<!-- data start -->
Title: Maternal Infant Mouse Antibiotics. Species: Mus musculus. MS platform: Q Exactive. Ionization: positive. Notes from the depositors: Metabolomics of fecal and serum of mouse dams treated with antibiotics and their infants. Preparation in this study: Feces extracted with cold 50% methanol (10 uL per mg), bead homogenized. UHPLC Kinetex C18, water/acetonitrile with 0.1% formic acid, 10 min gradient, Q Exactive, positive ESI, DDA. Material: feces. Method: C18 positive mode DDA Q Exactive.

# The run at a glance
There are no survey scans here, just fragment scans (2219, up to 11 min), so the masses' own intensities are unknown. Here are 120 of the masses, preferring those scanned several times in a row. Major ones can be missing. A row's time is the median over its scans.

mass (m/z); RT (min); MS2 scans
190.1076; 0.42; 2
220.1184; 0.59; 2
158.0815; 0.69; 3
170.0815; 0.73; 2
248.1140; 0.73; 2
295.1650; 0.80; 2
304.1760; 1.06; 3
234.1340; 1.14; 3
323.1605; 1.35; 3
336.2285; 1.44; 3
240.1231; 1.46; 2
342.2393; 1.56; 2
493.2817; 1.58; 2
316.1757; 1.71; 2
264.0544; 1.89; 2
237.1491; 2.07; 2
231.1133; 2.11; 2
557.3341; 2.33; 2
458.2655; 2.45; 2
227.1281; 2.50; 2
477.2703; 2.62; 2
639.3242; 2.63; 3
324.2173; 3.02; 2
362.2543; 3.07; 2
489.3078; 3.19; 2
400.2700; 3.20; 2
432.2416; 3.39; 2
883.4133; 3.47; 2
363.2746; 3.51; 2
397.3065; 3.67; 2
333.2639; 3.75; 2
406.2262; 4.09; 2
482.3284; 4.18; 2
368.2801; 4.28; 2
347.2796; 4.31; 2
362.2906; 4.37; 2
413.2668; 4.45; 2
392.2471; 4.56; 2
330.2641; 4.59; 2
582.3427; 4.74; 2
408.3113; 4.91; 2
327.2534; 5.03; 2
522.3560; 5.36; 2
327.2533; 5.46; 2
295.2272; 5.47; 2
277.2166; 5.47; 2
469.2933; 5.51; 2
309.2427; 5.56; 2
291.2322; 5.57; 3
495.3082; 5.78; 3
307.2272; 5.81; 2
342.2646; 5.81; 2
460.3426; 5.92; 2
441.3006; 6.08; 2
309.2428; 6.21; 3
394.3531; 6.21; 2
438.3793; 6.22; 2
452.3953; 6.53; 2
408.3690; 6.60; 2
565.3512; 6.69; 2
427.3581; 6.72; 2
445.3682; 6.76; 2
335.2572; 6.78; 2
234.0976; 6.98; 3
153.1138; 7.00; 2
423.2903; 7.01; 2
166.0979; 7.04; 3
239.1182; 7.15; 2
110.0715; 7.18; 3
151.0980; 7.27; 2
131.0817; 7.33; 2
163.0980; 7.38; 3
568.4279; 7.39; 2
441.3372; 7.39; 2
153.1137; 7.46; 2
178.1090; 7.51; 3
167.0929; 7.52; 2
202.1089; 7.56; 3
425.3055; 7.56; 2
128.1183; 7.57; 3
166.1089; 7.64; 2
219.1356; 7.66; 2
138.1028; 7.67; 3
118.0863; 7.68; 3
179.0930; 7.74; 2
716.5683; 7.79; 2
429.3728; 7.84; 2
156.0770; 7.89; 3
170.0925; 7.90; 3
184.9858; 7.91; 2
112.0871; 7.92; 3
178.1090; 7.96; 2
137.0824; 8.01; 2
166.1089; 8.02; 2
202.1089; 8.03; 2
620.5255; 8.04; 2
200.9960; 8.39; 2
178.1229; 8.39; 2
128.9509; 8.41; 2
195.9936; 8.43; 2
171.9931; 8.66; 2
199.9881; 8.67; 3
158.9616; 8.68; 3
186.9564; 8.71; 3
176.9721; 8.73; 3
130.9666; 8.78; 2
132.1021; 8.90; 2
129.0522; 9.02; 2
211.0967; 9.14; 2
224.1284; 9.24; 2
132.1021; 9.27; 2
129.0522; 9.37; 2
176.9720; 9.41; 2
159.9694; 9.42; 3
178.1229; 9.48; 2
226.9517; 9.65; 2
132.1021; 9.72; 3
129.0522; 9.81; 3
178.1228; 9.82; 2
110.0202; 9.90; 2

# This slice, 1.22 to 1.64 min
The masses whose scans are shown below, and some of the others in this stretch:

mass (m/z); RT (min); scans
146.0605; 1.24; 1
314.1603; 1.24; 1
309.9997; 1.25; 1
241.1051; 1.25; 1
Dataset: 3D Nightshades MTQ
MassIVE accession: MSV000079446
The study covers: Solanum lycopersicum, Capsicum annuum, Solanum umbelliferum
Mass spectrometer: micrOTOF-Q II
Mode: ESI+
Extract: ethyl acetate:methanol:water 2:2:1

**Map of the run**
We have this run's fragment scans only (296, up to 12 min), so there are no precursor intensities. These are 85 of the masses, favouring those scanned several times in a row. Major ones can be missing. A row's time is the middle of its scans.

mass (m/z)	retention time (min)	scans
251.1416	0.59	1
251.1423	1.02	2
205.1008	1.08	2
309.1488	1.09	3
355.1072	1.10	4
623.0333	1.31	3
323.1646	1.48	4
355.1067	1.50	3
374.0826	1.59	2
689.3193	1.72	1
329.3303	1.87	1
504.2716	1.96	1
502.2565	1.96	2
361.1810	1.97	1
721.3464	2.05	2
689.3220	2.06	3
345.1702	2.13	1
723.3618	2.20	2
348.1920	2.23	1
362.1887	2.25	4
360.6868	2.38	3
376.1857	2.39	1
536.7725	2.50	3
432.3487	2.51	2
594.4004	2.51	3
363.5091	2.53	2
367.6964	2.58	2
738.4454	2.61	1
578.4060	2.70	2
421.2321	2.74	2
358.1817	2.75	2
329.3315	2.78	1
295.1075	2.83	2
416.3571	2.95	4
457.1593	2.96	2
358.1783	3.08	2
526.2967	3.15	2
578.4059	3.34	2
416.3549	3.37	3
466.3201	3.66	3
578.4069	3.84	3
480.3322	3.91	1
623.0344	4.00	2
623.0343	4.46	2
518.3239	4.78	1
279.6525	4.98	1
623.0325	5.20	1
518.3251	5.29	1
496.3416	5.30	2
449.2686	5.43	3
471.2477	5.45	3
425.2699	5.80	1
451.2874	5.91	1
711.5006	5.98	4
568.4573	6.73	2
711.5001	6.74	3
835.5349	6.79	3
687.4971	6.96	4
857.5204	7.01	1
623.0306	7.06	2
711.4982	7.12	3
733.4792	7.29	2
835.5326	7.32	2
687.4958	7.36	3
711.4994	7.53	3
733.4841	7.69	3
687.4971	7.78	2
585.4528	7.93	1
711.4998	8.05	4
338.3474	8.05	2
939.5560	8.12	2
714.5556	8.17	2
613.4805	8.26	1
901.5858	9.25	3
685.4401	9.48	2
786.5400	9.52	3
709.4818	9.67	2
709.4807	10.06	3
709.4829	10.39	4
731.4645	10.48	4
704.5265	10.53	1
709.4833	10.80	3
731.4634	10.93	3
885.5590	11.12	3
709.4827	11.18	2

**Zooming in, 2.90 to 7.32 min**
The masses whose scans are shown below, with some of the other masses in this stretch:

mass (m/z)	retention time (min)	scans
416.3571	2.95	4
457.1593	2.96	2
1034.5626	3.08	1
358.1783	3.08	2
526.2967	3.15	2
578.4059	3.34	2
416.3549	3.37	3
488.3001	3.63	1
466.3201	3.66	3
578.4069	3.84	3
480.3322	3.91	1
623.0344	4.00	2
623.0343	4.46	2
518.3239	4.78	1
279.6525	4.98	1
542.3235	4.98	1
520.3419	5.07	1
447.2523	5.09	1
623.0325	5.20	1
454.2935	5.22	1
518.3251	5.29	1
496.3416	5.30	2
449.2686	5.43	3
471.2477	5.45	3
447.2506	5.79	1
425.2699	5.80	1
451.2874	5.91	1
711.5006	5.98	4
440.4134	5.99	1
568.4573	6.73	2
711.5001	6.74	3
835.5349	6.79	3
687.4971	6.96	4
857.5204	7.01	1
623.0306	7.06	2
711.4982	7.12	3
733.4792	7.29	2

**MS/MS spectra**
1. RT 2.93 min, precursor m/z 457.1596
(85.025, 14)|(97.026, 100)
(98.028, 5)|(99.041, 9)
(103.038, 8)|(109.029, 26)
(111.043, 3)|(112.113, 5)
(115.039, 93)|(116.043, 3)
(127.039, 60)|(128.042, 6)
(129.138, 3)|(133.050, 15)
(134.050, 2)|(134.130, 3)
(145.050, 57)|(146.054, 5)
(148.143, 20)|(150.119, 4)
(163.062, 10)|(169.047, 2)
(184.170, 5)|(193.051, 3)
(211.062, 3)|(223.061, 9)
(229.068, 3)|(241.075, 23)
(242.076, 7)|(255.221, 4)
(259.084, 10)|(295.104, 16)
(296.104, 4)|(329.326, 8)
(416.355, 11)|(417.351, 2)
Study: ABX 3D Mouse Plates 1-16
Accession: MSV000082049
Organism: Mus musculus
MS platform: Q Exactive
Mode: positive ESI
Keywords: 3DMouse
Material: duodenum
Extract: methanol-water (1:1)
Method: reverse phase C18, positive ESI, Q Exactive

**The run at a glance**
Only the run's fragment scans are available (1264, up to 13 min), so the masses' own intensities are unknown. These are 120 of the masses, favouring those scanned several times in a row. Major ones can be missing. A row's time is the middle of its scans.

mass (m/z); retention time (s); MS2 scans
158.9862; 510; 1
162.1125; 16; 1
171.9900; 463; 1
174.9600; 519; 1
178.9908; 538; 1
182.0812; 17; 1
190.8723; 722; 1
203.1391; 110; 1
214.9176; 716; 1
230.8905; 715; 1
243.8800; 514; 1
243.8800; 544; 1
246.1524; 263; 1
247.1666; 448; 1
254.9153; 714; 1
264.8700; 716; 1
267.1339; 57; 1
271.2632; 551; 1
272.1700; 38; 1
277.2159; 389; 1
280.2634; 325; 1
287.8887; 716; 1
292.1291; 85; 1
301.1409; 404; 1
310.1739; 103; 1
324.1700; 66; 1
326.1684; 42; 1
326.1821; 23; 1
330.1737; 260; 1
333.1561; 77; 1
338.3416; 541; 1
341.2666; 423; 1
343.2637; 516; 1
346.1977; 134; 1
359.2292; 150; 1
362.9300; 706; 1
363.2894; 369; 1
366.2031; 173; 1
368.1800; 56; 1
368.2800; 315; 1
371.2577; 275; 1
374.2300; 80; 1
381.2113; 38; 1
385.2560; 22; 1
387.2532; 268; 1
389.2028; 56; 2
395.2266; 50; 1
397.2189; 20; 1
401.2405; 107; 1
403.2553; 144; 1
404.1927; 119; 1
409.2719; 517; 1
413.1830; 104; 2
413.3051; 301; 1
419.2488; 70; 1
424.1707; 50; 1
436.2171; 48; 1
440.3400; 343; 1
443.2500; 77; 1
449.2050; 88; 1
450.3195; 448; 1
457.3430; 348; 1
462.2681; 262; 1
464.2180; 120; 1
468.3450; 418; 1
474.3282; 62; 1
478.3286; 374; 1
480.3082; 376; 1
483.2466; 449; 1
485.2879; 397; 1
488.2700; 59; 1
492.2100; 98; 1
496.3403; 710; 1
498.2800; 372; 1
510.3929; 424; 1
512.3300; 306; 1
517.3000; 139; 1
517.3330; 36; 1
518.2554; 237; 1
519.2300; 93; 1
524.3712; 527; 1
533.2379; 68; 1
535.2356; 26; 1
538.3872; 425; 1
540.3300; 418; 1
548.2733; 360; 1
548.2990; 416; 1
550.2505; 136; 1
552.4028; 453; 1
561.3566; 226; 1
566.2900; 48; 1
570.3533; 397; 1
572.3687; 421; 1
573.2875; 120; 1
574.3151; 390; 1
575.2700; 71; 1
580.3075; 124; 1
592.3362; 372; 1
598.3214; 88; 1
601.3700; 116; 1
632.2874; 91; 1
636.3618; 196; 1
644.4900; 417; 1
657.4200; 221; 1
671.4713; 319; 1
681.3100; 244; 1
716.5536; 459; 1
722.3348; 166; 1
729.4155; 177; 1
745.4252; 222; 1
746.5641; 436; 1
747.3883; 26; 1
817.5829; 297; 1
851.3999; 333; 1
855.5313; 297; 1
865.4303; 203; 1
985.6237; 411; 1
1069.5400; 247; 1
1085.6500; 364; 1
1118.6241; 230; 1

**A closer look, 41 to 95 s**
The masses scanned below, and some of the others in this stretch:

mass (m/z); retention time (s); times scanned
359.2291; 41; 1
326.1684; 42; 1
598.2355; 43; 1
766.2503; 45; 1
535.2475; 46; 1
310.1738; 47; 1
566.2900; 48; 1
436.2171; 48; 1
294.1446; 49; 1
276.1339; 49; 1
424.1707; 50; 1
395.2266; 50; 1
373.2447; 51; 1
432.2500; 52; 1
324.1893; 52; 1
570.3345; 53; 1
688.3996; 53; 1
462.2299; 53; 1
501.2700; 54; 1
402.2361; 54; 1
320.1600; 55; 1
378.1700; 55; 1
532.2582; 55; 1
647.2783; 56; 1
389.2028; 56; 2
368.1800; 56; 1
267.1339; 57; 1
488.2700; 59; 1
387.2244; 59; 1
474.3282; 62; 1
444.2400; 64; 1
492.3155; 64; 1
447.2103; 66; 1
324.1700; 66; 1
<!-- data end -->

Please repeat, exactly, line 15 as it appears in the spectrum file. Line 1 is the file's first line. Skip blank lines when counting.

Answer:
240.1231; 1.46; 2